blockchain enterprise

Blockchain and Enterprise Security Standards

As the world of technology innovation evolves, the avant-garde concepts of blockchain applicability continue to multiply and mature. For blockchain solutions to become integrated with enterprise cyber security architectures, certain standards must be met. Like any quantum leap in science and technology, the value of blockchain is defined by the way it can be organized and applied. Looking into the past, the birth and adoption of the internet empowered businesses and individuals in a way that was never seen before. Some used the internet as a tool for success and others used the internet as the foundation for their businesses and operations. Similar relationships can be observed with blockchain as well. Interoperability and standards are paramount for the successful integration of blockchain into both modern and legacy systems. Ensuring a harmonious fusion of blockchain with current infrastructure components will hasten the process in which organizations can begin to leverage blockchain to bolster their cyber security defenses. For this integration, standards are imperative.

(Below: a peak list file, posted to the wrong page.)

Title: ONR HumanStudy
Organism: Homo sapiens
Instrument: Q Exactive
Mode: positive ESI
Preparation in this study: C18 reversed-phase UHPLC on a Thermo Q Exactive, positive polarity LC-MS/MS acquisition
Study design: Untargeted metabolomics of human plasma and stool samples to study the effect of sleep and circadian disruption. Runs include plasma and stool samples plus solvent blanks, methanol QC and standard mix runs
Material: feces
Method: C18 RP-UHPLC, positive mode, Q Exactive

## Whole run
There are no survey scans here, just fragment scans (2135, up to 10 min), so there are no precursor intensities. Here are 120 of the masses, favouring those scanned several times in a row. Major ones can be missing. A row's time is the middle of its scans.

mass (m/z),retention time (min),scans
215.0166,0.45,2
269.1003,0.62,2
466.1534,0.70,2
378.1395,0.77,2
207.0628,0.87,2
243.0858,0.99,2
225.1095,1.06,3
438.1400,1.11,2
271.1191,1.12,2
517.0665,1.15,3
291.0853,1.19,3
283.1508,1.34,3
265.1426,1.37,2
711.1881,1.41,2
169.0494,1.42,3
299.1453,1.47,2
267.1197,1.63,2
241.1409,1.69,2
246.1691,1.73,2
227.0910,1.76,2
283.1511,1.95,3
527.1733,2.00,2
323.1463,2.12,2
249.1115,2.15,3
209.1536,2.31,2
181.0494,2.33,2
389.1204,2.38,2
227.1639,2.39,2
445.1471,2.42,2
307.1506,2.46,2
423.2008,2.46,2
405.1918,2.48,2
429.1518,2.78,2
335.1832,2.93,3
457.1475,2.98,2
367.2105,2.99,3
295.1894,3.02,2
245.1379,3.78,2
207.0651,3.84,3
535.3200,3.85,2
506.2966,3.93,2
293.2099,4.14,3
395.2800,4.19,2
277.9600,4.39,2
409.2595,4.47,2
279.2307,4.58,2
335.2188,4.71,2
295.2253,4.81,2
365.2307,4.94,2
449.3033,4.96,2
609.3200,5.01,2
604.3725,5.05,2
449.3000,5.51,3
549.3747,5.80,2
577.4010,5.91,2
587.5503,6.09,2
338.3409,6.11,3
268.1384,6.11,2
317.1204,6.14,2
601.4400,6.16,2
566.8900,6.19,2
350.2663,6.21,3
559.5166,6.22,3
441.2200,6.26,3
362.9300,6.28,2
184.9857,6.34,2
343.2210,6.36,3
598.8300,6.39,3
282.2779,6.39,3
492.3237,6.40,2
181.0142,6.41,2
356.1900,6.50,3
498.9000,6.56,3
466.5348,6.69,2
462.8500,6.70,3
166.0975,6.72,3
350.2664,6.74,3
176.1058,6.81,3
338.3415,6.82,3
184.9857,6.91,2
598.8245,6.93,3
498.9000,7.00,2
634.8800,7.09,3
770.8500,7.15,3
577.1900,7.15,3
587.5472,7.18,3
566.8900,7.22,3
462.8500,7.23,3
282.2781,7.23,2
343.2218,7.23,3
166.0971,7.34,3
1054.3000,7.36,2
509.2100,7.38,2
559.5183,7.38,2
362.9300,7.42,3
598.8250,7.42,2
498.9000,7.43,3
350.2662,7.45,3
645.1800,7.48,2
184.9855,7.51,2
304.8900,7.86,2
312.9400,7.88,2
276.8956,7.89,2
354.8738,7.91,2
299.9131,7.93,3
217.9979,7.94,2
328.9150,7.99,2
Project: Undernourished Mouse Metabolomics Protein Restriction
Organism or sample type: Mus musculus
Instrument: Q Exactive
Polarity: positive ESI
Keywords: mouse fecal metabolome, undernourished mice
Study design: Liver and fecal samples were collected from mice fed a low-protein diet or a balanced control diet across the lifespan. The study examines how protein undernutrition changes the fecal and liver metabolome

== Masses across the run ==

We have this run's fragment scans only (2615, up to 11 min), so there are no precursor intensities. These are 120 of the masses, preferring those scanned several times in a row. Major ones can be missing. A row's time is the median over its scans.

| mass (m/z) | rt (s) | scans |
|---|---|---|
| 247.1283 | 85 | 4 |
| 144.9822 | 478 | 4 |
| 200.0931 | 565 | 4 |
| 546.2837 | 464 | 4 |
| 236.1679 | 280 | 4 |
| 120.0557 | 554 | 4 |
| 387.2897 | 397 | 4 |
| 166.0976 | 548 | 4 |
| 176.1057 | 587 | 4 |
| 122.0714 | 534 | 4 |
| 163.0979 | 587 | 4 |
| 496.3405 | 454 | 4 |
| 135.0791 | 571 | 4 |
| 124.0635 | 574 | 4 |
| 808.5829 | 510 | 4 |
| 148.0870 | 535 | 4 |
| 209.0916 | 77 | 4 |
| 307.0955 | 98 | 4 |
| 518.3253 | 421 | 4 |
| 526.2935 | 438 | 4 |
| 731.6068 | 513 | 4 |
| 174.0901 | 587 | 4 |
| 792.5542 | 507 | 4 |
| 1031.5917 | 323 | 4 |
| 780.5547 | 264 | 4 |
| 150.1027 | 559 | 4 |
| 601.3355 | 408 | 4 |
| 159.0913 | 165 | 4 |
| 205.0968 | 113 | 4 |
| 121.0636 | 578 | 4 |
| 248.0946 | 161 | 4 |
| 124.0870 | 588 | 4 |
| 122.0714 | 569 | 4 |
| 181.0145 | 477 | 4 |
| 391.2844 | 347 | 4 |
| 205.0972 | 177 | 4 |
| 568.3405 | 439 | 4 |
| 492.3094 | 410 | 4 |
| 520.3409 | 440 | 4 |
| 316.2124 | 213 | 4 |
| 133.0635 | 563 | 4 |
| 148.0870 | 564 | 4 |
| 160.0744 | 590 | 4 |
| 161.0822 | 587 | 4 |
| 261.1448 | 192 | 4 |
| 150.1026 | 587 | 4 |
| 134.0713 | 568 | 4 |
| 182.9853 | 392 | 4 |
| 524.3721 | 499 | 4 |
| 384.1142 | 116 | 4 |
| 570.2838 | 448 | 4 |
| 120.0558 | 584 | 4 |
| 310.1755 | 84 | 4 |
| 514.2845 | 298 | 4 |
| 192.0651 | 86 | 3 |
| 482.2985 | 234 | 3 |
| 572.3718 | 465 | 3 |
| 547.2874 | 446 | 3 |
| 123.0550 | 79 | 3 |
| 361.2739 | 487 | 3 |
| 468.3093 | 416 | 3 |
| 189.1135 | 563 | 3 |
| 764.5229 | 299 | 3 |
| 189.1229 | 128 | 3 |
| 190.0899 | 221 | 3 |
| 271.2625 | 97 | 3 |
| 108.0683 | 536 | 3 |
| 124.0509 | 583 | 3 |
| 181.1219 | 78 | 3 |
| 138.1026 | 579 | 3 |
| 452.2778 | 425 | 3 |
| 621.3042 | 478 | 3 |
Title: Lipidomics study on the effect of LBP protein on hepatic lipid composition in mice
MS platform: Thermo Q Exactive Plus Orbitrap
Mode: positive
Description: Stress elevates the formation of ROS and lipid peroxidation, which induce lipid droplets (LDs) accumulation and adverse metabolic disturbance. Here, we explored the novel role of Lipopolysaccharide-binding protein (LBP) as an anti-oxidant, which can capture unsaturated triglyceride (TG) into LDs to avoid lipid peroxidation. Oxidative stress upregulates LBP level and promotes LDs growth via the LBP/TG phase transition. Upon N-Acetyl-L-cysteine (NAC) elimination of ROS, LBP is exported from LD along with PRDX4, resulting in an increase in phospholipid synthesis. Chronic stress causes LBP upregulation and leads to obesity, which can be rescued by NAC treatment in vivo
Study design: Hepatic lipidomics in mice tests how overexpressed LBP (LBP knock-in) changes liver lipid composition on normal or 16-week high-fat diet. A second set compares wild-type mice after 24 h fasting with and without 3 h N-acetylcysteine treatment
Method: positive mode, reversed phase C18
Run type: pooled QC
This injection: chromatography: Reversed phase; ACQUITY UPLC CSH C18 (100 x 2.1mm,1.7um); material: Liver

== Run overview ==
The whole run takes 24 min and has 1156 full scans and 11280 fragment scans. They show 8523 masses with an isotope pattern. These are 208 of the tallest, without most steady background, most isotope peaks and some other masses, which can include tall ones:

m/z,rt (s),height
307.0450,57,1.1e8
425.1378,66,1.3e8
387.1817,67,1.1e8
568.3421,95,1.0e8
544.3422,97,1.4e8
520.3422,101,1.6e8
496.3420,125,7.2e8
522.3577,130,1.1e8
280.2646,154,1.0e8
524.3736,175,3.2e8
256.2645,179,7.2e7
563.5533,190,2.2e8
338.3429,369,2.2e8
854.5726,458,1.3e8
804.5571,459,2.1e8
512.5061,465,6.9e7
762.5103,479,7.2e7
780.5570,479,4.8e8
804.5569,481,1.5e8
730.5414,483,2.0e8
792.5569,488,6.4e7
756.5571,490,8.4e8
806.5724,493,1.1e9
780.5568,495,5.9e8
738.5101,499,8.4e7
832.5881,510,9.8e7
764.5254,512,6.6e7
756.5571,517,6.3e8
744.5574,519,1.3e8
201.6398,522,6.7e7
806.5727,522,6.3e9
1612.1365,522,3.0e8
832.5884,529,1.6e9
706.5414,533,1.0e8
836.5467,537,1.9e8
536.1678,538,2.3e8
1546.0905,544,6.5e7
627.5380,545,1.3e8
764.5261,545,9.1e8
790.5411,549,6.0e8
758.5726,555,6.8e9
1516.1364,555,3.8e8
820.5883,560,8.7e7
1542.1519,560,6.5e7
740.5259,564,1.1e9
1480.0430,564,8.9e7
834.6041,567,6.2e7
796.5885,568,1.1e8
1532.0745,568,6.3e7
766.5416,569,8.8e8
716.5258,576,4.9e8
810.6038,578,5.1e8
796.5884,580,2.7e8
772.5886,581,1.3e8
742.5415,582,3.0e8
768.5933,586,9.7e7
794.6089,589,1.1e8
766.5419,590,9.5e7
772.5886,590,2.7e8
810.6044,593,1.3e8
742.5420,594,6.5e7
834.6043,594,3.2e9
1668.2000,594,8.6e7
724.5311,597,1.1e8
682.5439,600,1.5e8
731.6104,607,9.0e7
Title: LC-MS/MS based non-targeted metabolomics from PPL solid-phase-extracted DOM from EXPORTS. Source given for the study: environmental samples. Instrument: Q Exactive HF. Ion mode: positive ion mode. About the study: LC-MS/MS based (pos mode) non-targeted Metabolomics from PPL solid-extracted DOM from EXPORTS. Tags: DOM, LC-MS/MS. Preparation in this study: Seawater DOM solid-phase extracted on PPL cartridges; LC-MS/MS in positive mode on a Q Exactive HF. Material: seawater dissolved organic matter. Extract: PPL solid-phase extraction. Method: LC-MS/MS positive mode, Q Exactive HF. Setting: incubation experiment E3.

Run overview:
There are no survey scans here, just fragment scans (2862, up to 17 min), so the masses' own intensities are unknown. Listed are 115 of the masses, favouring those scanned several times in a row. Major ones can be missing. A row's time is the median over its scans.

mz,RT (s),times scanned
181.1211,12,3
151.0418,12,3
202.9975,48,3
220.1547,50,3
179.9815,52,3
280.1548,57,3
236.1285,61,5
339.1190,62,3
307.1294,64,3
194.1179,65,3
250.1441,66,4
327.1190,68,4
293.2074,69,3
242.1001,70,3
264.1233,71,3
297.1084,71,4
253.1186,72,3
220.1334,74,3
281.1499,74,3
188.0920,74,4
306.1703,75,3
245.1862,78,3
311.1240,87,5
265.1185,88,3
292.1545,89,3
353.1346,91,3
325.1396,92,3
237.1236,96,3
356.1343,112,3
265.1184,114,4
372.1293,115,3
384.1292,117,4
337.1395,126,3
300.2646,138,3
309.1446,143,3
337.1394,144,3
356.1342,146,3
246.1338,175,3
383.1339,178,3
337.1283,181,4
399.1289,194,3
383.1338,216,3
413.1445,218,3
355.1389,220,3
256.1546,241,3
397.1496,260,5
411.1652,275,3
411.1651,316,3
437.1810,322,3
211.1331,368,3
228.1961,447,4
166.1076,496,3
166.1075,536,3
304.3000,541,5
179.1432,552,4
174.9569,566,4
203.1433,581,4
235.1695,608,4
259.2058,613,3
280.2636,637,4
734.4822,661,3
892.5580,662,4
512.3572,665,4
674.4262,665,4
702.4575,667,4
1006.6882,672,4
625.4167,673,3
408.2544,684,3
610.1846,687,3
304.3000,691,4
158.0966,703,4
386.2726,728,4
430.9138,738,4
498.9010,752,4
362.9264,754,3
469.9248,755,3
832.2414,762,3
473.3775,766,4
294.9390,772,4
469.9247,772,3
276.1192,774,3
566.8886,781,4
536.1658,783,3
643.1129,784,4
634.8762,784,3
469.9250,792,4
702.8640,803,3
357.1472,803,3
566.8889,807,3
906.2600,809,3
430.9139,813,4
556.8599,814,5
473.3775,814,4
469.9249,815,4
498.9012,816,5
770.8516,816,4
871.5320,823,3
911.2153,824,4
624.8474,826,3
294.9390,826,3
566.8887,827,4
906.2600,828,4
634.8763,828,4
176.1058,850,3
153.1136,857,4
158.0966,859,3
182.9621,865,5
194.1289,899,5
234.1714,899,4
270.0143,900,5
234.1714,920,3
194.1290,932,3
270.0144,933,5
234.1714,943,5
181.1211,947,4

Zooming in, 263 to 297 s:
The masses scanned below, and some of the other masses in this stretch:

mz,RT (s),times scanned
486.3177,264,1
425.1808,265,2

The Institute of Electrical and Electronics Engineers Standards Association (IEEE-SA) has started to lay the groundwork for achieving globally accepted blockchain standards. These critical moves set a framework in motion for widespread incorporation of blockchain into the technological and cyber security landscapes. Thus far, the IEEE-SA has active standard projects for:

  • Blockchain Use in the Internet of Things (IoT).

  • Standard Data Format for Blockchain Systems.

  • Standard for the Framework of Distributed Ledger Technology (DLT) Use in Agriculture.

  • Standard for the Framework of Distributed Ledger Technology (DLT) Use in Connected and Autonomous Vehicles (CAVs).

  • Guide for Interoperability of Transactive Energy Systems with Electric Power Infrastructure (Building the Enabling Network for Distributed Energy Resources).